For decades, the widely accepted strategy was to group together Black voters so they comprised a majority in a statehouse or congressional district. That principle was enshrined in the federal Voting Rights Act, which requires the creation of districts with a majority or plurality of Black — or other minority racial or ethnic group — voters in places where the white population has a history of preventing them from electing their chosen representatives.
That strategy was reinforced by partisan politics. Republicans have been happy to draw districts with large numbers of Black voters because Black voters overwhelmingly favor Democrats. The effect was to pack Democrats into just a few districts and leave other parts of the state more safely Republican.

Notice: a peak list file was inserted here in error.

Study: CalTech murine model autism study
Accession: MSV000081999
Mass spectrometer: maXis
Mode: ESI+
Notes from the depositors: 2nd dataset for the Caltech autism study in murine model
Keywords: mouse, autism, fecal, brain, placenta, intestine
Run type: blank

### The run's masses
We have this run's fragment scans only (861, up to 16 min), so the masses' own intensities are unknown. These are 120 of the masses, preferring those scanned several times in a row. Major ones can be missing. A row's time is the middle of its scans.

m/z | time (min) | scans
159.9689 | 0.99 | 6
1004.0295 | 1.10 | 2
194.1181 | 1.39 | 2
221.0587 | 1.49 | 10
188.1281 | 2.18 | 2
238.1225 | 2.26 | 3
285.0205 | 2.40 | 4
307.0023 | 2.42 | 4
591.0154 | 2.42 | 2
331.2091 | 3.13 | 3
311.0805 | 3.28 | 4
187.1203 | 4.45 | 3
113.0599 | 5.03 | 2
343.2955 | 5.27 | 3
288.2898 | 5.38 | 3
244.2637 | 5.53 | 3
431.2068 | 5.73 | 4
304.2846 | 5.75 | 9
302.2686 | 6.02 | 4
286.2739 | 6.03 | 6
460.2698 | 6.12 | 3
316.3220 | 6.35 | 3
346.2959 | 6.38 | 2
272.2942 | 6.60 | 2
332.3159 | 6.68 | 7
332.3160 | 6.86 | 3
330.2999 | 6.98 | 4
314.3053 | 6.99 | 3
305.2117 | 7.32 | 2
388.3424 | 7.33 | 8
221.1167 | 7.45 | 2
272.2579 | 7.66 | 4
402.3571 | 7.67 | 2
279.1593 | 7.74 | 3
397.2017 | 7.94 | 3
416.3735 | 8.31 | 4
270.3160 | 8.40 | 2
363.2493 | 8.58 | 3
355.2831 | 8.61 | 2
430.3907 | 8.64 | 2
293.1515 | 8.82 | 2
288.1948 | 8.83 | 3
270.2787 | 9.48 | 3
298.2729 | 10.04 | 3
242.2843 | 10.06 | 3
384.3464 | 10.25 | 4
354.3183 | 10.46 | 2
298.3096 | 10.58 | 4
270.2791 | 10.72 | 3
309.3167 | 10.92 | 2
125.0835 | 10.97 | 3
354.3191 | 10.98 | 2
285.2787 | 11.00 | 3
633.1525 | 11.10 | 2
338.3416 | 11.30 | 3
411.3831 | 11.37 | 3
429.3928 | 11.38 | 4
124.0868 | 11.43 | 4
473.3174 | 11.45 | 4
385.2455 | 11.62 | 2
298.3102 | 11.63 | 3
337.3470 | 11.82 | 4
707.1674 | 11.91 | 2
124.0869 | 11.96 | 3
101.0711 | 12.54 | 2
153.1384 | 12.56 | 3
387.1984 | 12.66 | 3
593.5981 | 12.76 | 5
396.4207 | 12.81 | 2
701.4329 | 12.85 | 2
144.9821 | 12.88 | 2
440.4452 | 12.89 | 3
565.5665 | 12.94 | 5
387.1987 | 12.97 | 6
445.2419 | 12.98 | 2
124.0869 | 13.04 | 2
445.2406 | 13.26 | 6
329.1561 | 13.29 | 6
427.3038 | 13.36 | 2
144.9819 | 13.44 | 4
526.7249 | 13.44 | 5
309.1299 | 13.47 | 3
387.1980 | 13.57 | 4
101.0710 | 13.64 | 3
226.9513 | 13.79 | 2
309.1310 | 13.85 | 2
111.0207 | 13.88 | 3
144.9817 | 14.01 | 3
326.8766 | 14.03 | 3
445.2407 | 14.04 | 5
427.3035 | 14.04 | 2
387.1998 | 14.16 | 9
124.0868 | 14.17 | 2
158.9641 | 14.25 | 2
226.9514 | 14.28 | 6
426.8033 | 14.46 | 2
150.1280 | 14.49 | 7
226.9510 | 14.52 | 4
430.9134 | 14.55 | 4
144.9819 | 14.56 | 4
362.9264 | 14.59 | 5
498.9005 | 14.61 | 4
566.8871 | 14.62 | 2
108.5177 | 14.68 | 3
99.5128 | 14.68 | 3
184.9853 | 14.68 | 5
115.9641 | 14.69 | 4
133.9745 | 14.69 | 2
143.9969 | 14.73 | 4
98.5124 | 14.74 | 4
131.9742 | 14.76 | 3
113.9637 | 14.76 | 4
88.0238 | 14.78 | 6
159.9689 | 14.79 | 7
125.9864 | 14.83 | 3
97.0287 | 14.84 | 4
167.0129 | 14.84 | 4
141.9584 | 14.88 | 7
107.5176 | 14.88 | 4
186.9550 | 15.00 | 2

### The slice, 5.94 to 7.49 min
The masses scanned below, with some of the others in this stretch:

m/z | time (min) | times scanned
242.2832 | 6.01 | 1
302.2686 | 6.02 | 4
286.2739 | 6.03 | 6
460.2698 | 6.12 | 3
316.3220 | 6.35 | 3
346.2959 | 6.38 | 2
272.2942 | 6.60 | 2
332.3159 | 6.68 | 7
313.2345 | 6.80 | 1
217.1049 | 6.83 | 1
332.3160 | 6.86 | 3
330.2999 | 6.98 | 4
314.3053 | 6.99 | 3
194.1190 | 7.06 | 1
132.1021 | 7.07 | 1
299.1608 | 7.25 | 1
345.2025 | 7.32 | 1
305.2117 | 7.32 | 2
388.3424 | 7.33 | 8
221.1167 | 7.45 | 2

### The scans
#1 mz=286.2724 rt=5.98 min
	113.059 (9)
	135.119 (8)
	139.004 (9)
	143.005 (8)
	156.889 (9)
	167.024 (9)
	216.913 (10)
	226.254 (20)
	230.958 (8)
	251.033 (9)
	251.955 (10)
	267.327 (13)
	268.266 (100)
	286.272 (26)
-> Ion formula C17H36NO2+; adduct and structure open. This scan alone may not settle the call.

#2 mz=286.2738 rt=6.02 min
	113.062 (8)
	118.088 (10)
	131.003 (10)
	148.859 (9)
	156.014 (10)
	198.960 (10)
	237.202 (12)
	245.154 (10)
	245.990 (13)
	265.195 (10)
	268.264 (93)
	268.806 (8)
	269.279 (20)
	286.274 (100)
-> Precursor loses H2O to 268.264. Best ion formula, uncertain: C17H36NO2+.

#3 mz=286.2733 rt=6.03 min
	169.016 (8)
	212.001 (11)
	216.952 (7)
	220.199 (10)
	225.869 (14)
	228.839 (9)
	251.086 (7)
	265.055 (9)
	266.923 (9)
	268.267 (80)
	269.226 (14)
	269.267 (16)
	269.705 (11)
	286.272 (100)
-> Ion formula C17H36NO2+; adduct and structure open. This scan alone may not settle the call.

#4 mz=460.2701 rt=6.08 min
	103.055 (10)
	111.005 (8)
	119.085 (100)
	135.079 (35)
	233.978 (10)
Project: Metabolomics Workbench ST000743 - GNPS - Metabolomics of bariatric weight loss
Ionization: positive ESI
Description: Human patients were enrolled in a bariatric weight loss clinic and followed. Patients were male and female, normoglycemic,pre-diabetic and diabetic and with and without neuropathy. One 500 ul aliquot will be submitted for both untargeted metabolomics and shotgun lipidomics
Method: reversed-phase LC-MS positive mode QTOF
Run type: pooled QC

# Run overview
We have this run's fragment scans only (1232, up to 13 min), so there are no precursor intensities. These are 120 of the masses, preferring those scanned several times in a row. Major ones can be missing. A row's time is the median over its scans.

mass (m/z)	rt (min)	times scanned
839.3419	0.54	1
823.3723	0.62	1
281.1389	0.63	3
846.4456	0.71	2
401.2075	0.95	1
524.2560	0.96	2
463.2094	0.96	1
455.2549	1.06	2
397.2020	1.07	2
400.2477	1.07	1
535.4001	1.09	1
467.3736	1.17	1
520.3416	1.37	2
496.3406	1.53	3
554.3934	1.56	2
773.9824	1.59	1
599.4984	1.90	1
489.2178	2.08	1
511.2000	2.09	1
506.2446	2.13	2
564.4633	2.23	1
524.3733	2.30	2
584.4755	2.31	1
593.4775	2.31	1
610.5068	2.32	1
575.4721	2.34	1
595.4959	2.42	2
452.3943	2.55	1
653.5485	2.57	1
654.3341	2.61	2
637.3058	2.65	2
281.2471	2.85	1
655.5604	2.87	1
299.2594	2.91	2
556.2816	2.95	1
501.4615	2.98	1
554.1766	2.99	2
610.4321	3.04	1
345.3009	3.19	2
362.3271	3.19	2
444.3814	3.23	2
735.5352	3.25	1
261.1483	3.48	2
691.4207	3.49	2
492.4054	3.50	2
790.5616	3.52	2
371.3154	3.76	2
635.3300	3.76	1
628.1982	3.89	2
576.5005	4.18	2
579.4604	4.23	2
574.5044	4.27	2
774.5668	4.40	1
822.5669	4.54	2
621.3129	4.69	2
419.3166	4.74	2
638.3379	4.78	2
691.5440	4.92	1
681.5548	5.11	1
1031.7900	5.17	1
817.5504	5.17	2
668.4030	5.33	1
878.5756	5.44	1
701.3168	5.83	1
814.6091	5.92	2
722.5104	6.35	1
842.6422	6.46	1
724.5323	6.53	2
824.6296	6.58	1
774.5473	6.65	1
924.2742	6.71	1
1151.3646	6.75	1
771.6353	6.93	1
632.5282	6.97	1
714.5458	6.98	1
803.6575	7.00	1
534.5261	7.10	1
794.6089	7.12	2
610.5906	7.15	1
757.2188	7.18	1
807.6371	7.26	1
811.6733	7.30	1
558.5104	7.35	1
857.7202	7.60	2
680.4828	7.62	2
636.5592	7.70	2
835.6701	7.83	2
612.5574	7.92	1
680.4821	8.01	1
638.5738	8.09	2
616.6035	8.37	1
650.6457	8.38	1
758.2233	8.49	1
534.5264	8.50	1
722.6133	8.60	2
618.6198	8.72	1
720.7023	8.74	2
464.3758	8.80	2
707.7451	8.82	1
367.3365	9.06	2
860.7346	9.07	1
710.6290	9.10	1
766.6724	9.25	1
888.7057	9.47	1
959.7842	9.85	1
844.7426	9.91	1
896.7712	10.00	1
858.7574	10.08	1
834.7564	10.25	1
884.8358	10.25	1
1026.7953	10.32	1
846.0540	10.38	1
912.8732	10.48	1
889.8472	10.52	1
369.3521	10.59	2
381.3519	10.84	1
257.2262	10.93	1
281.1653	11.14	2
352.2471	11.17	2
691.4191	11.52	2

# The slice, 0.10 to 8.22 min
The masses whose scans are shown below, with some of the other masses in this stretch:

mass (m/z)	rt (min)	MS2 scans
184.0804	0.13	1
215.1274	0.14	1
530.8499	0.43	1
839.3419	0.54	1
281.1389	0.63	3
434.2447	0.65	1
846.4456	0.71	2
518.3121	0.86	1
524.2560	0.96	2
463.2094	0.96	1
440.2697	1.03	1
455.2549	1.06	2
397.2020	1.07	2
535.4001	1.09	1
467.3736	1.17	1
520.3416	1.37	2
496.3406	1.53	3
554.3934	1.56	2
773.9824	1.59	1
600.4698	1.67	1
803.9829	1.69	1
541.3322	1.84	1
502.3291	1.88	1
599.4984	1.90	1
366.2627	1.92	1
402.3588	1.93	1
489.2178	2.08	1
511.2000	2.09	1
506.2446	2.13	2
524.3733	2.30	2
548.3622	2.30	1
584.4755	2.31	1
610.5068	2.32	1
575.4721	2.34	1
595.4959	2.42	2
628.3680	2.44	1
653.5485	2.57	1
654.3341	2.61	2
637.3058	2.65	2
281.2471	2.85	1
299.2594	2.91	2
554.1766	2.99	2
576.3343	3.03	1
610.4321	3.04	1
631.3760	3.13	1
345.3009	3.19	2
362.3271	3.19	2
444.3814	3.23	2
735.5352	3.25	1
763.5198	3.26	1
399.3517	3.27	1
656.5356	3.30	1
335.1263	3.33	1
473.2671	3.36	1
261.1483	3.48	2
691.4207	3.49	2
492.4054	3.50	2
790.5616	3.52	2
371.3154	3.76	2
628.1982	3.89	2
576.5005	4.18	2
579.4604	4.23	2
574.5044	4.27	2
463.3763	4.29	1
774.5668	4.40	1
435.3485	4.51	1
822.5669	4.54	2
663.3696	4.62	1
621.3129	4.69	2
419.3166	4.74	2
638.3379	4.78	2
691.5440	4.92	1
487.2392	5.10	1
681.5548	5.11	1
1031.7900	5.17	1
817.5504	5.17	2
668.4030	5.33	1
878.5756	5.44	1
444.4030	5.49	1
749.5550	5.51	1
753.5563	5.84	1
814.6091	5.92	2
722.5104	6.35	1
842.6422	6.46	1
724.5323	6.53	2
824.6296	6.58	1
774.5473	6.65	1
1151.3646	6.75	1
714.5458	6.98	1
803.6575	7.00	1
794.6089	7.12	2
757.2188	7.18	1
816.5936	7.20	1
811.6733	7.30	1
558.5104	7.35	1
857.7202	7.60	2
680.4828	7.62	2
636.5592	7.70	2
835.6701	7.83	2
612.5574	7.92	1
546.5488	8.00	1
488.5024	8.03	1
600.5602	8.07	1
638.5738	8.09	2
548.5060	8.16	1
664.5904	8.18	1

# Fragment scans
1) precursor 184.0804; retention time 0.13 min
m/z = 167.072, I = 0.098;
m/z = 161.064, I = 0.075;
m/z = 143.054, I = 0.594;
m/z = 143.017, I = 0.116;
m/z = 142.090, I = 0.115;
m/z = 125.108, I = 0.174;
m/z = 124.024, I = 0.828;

But politics has changed dramatically since the law was passed in 1965. Now, only 18 of the 53 members of the Congressional Black Caucus were elected in districts that are majority African American. Rising Black politicians like Rep. Antonio Delgado and Rep. Joe Neguse represent heavily white areas in New York’s Hudson River Valley and Boulder, Colorado respectively.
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